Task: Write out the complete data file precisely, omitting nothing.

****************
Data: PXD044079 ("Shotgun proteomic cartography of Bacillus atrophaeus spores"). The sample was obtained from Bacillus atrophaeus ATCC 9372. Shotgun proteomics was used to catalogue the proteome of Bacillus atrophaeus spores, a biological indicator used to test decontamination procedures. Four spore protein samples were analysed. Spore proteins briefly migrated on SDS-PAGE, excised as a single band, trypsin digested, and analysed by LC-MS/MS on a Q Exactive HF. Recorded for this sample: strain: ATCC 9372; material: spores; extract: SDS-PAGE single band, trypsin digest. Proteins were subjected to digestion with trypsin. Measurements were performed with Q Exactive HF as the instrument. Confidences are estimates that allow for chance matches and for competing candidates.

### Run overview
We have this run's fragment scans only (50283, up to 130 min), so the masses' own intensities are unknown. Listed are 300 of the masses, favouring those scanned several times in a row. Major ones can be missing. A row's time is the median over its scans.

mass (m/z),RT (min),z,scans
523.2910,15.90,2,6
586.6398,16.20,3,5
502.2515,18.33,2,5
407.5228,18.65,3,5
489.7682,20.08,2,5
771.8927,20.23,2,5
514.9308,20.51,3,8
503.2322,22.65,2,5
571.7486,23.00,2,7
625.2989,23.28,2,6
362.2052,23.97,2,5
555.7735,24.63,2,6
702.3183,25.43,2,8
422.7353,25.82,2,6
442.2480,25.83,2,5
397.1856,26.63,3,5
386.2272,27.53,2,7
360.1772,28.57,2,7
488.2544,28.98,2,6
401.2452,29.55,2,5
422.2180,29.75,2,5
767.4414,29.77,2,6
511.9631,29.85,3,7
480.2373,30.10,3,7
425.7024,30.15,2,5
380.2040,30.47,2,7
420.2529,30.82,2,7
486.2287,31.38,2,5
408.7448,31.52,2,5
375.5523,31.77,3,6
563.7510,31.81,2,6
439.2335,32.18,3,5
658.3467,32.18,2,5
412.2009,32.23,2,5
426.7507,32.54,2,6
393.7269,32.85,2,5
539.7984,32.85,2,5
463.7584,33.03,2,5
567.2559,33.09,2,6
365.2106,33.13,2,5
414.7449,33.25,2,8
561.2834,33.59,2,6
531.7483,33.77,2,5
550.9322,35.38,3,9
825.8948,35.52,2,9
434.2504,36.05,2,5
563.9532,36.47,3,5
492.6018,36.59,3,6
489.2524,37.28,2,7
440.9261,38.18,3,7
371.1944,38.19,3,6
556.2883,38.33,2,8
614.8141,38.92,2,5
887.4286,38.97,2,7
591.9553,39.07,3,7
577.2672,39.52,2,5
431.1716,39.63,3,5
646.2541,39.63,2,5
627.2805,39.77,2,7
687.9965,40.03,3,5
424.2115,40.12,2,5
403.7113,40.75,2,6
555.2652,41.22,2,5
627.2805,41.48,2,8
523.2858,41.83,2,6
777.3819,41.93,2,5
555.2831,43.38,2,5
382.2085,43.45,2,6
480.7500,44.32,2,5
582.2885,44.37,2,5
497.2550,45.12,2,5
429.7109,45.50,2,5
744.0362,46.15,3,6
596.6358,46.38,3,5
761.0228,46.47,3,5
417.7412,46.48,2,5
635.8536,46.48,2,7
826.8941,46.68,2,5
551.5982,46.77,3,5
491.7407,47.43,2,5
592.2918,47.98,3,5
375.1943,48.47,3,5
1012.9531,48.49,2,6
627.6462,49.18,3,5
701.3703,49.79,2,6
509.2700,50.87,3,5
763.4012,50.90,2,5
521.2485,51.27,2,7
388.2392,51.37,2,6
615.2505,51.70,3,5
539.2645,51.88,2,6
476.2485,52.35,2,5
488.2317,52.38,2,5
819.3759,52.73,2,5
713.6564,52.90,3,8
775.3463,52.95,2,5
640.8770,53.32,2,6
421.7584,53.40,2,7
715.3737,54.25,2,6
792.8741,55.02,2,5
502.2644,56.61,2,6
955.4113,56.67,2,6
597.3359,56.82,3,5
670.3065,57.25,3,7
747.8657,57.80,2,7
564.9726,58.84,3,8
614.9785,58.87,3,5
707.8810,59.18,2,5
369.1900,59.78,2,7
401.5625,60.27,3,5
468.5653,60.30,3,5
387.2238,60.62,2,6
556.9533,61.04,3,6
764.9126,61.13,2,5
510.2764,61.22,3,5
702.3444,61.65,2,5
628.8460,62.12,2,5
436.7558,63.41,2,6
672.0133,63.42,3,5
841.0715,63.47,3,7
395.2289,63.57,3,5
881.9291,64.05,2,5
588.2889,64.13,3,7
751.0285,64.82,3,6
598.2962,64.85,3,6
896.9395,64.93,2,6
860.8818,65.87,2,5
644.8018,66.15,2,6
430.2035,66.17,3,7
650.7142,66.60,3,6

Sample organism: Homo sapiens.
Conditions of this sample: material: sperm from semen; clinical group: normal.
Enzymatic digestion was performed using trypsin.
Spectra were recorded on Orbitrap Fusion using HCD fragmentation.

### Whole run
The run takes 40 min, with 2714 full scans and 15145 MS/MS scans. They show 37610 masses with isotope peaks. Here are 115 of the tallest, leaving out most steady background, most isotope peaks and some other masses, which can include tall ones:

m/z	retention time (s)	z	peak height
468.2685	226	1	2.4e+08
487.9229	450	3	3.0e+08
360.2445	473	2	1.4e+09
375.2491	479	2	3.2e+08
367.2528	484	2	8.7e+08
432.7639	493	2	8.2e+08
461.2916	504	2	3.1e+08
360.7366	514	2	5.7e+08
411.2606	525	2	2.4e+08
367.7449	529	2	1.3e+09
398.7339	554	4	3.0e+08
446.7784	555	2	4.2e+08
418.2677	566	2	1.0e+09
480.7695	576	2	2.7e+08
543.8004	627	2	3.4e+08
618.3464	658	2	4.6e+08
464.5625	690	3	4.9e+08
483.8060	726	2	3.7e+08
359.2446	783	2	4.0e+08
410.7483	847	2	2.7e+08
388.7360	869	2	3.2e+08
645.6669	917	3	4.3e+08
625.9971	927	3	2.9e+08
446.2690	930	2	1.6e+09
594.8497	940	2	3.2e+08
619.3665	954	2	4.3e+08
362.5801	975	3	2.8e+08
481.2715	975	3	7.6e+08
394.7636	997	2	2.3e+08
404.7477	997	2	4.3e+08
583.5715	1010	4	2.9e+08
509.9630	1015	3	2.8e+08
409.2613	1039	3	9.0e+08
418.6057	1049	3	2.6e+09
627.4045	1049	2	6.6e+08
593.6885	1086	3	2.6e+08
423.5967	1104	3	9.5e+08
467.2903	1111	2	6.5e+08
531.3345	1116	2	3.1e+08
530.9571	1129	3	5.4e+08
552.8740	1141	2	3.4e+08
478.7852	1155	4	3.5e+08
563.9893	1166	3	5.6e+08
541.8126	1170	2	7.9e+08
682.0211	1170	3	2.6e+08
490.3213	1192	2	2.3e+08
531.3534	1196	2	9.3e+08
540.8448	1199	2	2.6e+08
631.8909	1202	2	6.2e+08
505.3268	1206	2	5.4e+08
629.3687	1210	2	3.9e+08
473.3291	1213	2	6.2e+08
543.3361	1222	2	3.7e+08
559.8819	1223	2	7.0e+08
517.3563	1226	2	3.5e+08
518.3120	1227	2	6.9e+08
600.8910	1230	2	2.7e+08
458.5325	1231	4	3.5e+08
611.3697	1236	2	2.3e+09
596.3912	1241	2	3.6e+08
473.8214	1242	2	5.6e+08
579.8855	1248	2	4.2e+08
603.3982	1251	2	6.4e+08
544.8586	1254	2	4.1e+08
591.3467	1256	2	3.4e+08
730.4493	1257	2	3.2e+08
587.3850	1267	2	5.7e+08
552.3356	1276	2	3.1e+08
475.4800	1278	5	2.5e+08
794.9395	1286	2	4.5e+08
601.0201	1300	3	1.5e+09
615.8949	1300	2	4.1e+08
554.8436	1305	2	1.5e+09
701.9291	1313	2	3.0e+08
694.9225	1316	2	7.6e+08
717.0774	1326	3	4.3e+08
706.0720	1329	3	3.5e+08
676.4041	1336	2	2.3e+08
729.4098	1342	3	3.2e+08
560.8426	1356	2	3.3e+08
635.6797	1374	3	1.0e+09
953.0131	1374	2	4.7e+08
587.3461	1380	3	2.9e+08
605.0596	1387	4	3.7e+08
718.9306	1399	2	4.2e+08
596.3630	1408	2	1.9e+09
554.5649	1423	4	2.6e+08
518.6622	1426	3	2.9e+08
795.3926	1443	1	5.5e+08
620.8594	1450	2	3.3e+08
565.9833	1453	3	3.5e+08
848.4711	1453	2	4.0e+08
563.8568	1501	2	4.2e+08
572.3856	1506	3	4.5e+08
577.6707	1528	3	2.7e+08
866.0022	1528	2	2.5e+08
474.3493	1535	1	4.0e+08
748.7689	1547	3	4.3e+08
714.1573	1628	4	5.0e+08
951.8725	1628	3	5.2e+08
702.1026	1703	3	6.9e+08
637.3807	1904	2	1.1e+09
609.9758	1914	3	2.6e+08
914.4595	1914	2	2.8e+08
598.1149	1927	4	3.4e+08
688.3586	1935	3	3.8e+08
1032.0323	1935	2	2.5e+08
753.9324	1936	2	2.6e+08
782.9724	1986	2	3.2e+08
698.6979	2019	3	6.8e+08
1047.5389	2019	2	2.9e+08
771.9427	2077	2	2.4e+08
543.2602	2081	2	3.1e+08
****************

Data: PXD044079 ("Shotgun proteomic cartography of Bacillus atrophaeus spores"). The sample was obtained from Bacillus atrophaeus ATCC 9372. Shotgun proteomics was used to catalogue the proteome of Bacillus atrophaeus spores, a biological indicator used to test decontamination procedures. Four spore protein samples were analysed. Spore proteins briefly migrated on SDS-PAGE, excised as a single band, trypsin digested, and analysed by LC-MS/MS on a Q Exactive HF. Recorded for this sample: strain: ATCC 9372; material: spores; extract: SDS-PAGE single band, trypsin digest. Proteins were subjected to digestion with trypsin. Measurements were performed with Q Exactive HF as the instrument. Confidences are estimates that allow for chance matches and for competing candidates.

### Run overview
We have this run's fragment scans only (50283, up to 130 min), so the masses' own intensities are unknown. Listed are 300 of the masses, favouring those scanned several times in a row. Major ones can be missing. A row's time is the median over its scans.

mass (m/z),RT (min),z,scans
523.2910,15.90,2,6
586.6398,16.20,3,5
502.2515,18.33,2,5
407.5228,18.65,3,5
489.7682,20.08,2,5
771.8927,20.23,2,5
514.9308,20.51,3,8
503.2322,22.65,2,5
571.7486,23.00,2,7
625.2989,23.28,2,6
362.2052,23.97,2,5
555.7735,24.63,2,6
702.3183,25.43,2,8
422.7353,25.82,2,6
442.2480,25.83,2,5
397.1856,26.63,3,5
386.2272,27.53,2,7
360.1772,28.57,2,7
488.2544,28.98,2,6
401.2452,29.55,2,5
422.2180,29.75,2,5
767.4414,29.77,2,6
511.9631,29.85,3,7
480.2373,30.10,3,7
425.7024,30.15,2,5
380.2040,30.47,2,7
420.2529,30.82,2,7
486.2287,31.38,2,5
408.7448,31.52,2,5
375.5523,31.77,3,6
563.7510,31.81,2,6
439.2335,32.18,3,5
658.3467,32.18,2,5
412.2009,32.23,2,5
426.7507,32.54,2,6
393.7269,32.85,2,5
539.7984,32.85,2,5
463.7584,33.03,2,5
567.2559,33.09,2,6
365.2106,33.13,2,5
414.7449,33.25,2,8
561.2834,33.59,2,6
531.7483,33.77,2,5
550.9322,35.38,3,9
825.8948,35.52,2,9
434.2504,36.05,2,5
563.9532,36.47,3,5
492.6018,36.59,3,6
489.2524,37.28,2,7
440.9261,38.18,3,7
371.1944,38.19,3,6
556.2883,38.33,2,8
614.8141,38.92,2,5
887.4286,38.97,2,7
591.9553,39.07,3,7
577.2672,39.52,2,5
431.1716,39.63,3,5
646.2541,39.63,2,5
627.2805,39.77,2,7
687.9965,40.03,3,5
424.2115,40.12,2,5
403.7113,40.75,2,6
555.2652,41.22,2,5
627.2805,41.48,2,8
523.2858,41.83,2,6
777.3819,41.93,2,5
555.2831,43.38,2,5
382.2085,43.45,2,6
480.7500,44.32,2,5
582.2885,44.37,2,5
497.2550,45.12,2,5
429.7109,45.50,2,5
744.0362,46.15,3,6
596.6358,46.38,3,5
761.0228,46.47,3,5
417.7412,46.48,2,5
635.8536,46.48,2,7
826.8941,46.68,2,5
551.5982,46.77,3,5
491.7407,47.43,2,5
592.2918,47.98,3,5
375.1943,48.47,3,5
1012.9531,48.49,2,6
627.6462,49.18,3,5
701.3703,49.79,2,6
509.2700,50.87,3,5
763.4012,50.90,2,5
521.2485,51.27,2,7
388.2392,51.37,2,6
615.2505,51.70,3,5
539.2645,51.88,2,6
476.2485,52.35,2,5
488.2317,52.38,2,5
819.3759,52.73,2,5
713.6564,52.90,3,8
775.3463,52.95,2,5
640.8770,53.32,2,6
421.7584,53.40,2,7
715.3737,54.25,2,6
792.8741,55.02,2,5
502.2644,56.61,2,6
955.4113,56.67,2,6
597.3359,56.82,3,5
670.3065,57.25,3,7
747.8657,57.80,2,7
564.9726,58.84,3,8
614.9785,58.87,3,5
707.8810,59.18,2,5
369.1900,59.78,2,7
401.5625,60.27,3,5
468.5653,60.30,3,5
387.2238,60.62,2,6
556.9533,61.04,3,6
764.9126,61.13,2,5
510.2764,61.22,3,5
702.3444,61.65,2,5
628.8460,62.12,2,5
436.7558,63.41,2,6
672.0133,63.42,3,5
841.0715,63.47,3,7
395.2289,63.57,3,5
881.9291,64.05,2,5
588.2889,64.13,3,7
751.0285,64.82,3,6
598.2962,64.85,3,6
896.9395,64.93,2,6
860.8818,65.87,2,5
644.8018,66.15,2,6
430.2035,66.17,3,7
650.7142,66.60,3,6

Sample organism: Homo sapiens.
Conditions of this sample: material: sperm from semen; clinical group: normal.
Enzymatic digestion was performed using trypsin.
Spectra were recorded on Orbitrap Fusion using HCD fragmentation.

### Whole run
The run takes 40 min, with 2714 full scans and 15145 MS/MS scans. They show 37610 masses with isotope peaks. Here are 115 of the tallest, leaving out most steady background, most isotope peaks and some other masses, which can include tall ones:

m/z	retention time (s)	z	peak height
468.2685	226	1	2.4e+08
487.9229	450	3	3.0e+08
360.2445	473	2	1.4e+09
375.2491	479	2	3.2e+08
367.2528	484	2	8.7e+08
432.7639	493	2	8.2e+08
461.2916	504	2	3.1e+08
360.7366	514	2	5.7e+08
411.2606	525	2	2.4e+08
367.7449	529	2	1.3e+09
398.7339	554	4	3.0e+08
446.7784	555	2	4.2e+08
418.2677	566	2	1.0e+09
480.7695	576	2	2.7e+08
543.8004	627	2	3.4e+08
618.3464	658	2	4.6e+08
464.5625	690	3	4.9e+08
483.8060	726	2	3.7e+08
359.2446	783	2	4.0e+08
410.7483	847	2	2.7e+08
388.7360	869	2	3.2e+08
645.6669	917	3	4.3e+08
625.9971	927	3	2.9e+08
446.2690	930	2	1.6e+09
594.8497	940	2	3.2e+08
619.3665	954	2	4.3e+08
362.5801	975	3	2.8e+08
481.2715	975	3	7.6e+08
394.7636	997	2	2.3e+08
404.7477	997	2	4.3e+08
583.5715	1010	4	2.9e+08
509.9630	1015	3	2.8e+08
409.2613	1039	3	9.0e+08
418.6057	1049	3	2.6e+09
627.4045	1049	2	6.6e+08
593.6885	1086	3	2.6e+08
423.5967	1104	3	9.5e+08
467.2903	1111	2	6.5e+08
531.3345	1116	2	3.1e+08
530.9571	1129	3	5.4e+08
552.8740	1141	2	3.4e+08
478.7852	1155	4	3.5e+08
563.9893	1166	3	5.6e+08
541.8126	1170	2	7.9e+08
682.0211	1170	3	2.6e+08
490.3213	1192	2	2.3e+08
531.3534	1196	2	9.3e+08
540.8448	1199	2	2.6e+08
631.8909	1202	2	6.2e+08
505.3268	1206	2	5.4e+08
629.3687	1210	2	3.9e+08
473.3291	1213	2	6.2e+08
543.3361	1222	2	3.7e+08
559.8819	1223	2	7.0e+08
517.3563	1226	2	3.5e+08
518.3120	1227	2	6.9e+08
600.8910	1230	2	2.7e+08
458.5325	1231	4	3.5e+08
611.3697	1236	2	2.3e+09
596.3912	1241	2	3.6e+08
473.8214	1242	2	5.6e+08
579.8855	1248	2	4.2e+08
603.3982	1251	2	6.4e+08
544.8586	1254	2	4.1e+08
591.3467	1256	2	3.4e+08
730.4493	1257	2	3.2e+08
587.3850	1267	2	5.7e+08
552.3356	1276	2	3.1e+08
475.4800	1278	5	2.5e+08
794.9395	1286	2	4.5e+08
601.0201	1300	3	1.5e+09
615.8949	1300	2	4.1e+08
554.8436	1305	2	1.5e+09
701.9291	1313	2	3.0e+08
694.9225	1316	2	7.6e+08
717.0774	1326	3	4.3e+08
706.0720	1329	3	3.5e+08
676.4041	1336	2	2.3e+08
729.4098	1342	3	3.2e+08
560.8426	1356	2	3.3e+08
635.6797	1374	3	1.0e+09
953.0131	1374	2	4.7e+08
587.3461	1380	3	2.9e+08
605.0596	1387	4	3.7e+08
718.9306	1399	2	4.2e+08
596.3630	1408	2	1.9e+09
554.5649	1423	4	2.6e+08
518.6622	1426	3	2.9e+08
795.3926	1443	1	5.5e+08
620.8594	1450	2	3.3e+08
565.9833	1453	3	3.5e+08
848.4711	1453	2	4.0e+08
563.8568	1501	2	4.2e+08
572.3856	1506	3	4.5e+08
577.6707	1528	3	2.7e+08
866.0022	1528	2	2.5e+08
474.3493	1535	1	4.0e+08
748.7689	1547	3	4.3e+08
714.1573	1628	4	5.0e+08
951.8725	1628	3	5.2e+08
702.1026	1703	3	6.9e+08
637.3807	1904	2	1.1e+09
609.9758	1914	3	2.6e+08
914.4595	1914	2	2.8e+08
598.1149	1927	4	3.4e+08
688.3586	1935	3	3.8e+08
1032.0323	1935	2	2.5e+08
753.9324	1936	2	2.6e+08
782.9724	1986	2	3.2e+08
698.6979	2019	3	6.8e+08
1047.5389	2019	2	2.9e+08
771.9427	2077	2	2.4e+08
543.2602	2081	2	3.1e+08